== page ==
Feeling like your progress in BJJ has stalled completely isn’t an uncommon feeling, and that’s true no matter what your belt rank. Hitting a plateau can happen anywhere, any time – it’s really just part of the experience. Still, there are a few pitfalls that can trip you up and make breaking past that plateau a truly torturous experience. Here are four reasons you aren’t getting better at BJJ, and what you can do to change that.
You aren’t Training Enough
Let’s start with the most obvious scenario – you’re hitting the mats once or twice a week at best, and that’s definitely going to impact your progress. When you’re learning something new in class, waiting five or seven days to try it out is just too much of a gap. Without a chance to put it into practice, the odds are good you’re just going to forget it.
Here’s a good rule of thumb – attend three classes a week to maintain your current skill level and four per week to begin seeing steady progression. Personal schedules and lifestyles will have an impact on this, obviously, but be clear about what you’re really getting if two classes a week is an absolute max for you.
On the flip side of that spectrum is where overtraining can actually start to hold you back and impede your progress. We live in a “more is always better” world, but frequency and intensity can start to impact your ability to recover. It can be hard to build in rest days, but they’re important.
you don’t have specific goals
Having specific goals and some kind of plan to reach them is goal setting 101. It’s one thing to commit to attending class three or four days a week, and it’s another thing entirely to attend those same classes as a means to an end. The end, of course, is entirely personal. But just understanding what you’re working toward can be a game changer. Analyzing what you’re doing so that you can shore up the weak parts of your game is a good way to see specific improvement, and that’s called progress, baby.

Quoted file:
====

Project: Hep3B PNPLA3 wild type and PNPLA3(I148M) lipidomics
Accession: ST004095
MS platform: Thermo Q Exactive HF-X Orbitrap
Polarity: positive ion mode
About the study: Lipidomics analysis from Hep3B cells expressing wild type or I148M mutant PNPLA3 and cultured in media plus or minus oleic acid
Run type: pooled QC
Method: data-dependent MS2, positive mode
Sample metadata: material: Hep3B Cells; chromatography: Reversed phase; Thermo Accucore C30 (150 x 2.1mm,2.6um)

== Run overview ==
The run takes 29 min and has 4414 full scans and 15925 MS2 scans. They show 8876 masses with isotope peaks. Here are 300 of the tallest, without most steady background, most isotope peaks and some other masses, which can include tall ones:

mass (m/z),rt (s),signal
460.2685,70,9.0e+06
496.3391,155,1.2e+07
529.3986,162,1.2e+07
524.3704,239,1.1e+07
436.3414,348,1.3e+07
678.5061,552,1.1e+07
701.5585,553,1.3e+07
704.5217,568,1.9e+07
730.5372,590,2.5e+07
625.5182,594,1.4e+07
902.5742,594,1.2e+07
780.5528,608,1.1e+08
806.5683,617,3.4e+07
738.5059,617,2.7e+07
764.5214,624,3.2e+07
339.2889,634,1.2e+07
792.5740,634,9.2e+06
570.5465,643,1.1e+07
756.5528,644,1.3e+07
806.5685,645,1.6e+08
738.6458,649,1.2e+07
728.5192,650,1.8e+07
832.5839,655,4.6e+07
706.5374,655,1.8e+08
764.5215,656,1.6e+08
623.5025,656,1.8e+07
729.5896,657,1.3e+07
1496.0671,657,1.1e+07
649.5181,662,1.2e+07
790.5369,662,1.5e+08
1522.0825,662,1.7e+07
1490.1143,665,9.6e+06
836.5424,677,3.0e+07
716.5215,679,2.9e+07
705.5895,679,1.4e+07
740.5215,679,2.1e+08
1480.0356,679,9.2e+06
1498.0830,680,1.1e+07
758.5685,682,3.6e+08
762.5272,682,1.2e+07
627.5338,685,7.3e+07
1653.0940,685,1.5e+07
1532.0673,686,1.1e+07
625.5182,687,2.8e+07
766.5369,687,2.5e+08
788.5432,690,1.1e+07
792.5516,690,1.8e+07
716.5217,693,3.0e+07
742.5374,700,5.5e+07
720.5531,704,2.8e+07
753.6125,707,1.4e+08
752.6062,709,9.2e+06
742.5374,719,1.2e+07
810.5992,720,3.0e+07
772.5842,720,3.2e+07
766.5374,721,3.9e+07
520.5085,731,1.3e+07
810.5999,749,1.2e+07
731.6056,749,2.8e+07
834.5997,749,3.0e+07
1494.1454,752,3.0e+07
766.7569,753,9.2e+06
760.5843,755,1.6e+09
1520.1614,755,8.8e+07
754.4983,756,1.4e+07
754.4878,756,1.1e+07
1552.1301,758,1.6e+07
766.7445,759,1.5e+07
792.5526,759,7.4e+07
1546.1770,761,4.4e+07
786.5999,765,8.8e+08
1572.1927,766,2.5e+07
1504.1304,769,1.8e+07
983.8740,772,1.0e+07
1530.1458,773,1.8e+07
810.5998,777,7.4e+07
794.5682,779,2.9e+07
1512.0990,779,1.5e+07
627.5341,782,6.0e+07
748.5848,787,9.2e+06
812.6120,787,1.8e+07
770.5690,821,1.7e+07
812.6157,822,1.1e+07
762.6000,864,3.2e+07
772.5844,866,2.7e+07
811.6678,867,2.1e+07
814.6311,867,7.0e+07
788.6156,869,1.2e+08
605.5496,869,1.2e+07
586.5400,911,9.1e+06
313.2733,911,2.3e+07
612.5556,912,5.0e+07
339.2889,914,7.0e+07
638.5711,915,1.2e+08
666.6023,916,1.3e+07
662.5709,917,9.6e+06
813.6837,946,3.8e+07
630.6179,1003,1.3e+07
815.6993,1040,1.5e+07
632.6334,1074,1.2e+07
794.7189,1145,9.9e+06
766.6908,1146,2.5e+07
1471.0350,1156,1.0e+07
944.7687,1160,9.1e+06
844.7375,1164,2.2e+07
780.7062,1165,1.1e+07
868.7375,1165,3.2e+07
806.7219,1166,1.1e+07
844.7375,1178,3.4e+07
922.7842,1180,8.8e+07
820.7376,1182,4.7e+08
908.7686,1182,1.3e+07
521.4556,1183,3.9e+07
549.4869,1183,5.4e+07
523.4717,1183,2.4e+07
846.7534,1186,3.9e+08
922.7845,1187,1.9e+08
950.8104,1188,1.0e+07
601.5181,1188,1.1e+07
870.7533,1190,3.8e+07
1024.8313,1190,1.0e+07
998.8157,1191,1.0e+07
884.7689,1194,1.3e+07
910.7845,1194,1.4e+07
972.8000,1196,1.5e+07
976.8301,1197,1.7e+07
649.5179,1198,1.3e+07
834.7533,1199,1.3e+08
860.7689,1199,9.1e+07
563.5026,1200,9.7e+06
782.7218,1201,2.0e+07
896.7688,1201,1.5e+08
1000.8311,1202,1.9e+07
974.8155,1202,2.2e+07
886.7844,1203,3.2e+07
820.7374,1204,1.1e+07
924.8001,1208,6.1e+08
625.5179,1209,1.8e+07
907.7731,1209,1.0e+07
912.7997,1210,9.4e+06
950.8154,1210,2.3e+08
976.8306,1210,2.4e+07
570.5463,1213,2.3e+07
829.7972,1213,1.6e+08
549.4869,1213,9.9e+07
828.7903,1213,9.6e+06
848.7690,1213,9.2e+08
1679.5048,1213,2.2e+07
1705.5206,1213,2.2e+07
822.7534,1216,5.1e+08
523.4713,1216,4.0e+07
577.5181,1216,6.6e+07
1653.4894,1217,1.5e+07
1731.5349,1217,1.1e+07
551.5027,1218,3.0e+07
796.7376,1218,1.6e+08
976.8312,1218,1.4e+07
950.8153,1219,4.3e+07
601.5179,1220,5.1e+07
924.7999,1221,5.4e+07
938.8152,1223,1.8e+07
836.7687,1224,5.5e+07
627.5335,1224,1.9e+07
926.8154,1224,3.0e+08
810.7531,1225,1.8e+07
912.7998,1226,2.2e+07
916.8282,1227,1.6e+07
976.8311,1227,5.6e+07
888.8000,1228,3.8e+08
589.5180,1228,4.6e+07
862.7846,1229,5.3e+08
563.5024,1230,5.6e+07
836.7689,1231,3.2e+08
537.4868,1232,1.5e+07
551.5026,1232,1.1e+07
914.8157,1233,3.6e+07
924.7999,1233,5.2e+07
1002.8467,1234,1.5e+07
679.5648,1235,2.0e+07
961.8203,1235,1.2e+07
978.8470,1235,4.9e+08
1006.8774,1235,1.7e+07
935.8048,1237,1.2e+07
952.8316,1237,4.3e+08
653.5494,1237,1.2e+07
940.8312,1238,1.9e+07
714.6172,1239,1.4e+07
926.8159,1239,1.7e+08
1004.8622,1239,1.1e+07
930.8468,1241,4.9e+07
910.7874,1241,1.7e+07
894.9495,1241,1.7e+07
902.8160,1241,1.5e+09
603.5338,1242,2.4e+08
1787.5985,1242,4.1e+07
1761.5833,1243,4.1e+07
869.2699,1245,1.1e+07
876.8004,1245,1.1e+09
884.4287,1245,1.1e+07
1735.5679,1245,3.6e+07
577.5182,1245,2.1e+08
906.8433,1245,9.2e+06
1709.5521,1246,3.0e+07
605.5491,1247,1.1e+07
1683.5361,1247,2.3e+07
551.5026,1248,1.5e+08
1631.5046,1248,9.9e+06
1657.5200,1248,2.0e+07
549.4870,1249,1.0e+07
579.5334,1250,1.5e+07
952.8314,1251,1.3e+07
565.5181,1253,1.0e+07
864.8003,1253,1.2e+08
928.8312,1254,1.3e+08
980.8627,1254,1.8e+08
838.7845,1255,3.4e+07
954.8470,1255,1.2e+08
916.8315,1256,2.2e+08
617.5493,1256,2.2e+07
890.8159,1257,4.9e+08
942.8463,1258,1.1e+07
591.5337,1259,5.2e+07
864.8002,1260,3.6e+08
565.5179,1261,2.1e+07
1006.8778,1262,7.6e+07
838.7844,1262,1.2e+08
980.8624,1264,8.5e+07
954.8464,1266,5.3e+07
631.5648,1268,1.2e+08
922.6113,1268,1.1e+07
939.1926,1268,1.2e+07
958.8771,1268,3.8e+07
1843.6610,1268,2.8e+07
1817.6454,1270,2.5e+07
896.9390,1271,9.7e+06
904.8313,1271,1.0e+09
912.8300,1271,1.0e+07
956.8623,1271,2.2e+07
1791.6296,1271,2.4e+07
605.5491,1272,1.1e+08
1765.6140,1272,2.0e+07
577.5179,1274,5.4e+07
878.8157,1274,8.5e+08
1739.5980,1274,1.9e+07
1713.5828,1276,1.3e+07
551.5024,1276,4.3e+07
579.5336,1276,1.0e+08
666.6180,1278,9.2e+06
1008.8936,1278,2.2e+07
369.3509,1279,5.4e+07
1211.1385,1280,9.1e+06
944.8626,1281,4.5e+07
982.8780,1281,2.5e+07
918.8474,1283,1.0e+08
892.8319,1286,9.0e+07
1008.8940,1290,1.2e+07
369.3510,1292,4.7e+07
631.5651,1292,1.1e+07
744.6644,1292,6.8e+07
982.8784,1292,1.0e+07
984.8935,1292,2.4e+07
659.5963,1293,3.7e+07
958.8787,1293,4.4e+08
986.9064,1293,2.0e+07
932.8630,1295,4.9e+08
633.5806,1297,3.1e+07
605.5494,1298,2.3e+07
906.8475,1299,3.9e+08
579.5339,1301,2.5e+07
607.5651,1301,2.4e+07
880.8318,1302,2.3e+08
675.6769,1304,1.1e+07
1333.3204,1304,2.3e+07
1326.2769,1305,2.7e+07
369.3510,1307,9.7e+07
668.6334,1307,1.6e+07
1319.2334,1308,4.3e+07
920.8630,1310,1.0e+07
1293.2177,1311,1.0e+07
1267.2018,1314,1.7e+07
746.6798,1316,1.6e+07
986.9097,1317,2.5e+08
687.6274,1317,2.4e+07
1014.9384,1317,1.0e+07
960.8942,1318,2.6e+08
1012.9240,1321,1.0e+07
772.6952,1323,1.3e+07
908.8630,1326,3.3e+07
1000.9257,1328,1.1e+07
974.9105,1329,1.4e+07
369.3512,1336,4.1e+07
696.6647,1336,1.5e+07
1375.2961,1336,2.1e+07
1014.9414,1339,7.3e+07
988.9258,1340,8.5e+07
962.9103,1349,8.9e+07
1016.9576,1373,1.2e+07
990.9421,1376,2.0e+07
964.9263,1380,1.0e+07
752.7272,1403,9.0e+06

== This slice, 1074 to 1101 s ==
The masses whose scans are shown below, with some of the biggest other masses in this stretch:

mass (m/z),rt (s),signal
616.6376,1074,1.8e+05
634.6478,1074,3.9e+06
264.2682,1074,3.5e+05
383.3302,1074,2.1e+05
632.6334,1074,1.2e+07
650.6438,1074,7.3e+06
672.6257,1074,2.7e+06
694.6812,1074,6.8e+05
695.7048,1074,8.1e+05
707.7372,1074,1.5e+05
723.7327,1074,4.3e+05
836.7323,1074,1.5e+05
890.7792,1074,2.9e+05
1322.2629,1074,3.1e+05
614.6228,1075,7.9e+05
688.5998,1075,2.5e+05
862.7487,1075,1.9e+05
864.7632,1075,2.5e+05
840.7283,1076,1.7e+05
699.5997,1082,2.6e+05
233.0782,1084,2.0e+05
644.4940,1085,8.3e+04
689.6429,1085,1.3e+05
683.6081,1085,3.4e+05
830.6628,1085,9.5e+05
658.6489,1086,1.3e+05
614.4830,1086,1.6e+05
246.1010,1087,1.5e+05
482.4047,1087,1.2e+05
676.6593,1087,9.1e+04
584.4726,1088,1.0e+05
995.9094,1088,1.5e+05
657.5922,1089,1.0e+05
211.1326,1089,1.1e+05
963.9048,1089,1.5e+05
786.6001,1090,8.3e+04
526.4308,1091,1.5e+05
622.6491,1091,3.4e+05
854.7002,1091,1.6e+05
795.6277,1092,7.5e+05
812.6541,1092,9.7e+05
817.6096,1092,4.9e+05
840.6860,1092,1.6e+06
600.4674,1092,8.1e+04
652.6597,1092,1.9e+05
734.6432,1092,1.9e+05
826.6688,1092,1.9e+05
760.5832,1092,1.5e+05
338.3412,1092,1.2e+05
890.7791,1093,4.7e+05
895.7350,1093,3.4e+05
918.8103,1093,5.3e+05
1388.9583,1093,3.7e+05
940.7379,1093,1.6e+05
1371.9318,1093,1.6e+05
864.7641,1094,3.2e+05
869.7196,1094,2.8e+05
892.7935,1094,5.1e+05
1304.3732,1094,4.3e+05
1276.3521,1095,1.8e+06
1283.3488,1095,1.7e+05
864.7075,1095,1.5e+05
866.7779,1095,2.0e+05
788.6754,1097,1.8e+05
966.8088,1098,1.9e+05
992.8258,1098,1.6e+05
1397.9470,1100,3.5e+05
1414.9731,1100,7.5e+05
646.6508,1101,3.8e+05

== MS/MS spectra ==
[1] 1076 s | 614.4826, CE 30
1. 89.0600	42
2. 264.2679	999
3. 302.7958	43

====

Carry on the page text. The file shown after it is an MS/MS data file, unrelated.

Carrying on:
you aren’t trying anything new
Having a thorough understanding of the fundamentals is critical, clearly, but pushing yourself to learn something new keeps thing interesting. When you use the same techniques over and over again, things can start becoming routine and, well, a little boring. A good instructor will actually keep this scenario at bay by introducing new concepts and techniques at the right time, but that doesn’t mean you shouldn’t do your best to keep your own energy and interest firing by trying something new.
You aren’t looking at the big picture
If you evaluate your BJJ skill from one class to the next, you’re doing it wrong. The best way to really assess your progress is with a long view. How have you improved over the last six months or a year? If you honestly believe that there is no change to your game over the last twelve months, something needs to change. But if you’ve been attending classes regularly and working hard, comparing yourself to the guy/girl on the mat twelve months ago should be pretty eye-opening.
If you’re still worried about your progress and none of the issues outlined above apply, try something new at Guerrilla BJJ. First class is free, and we’d love to roll with you and offer some constructive criticism.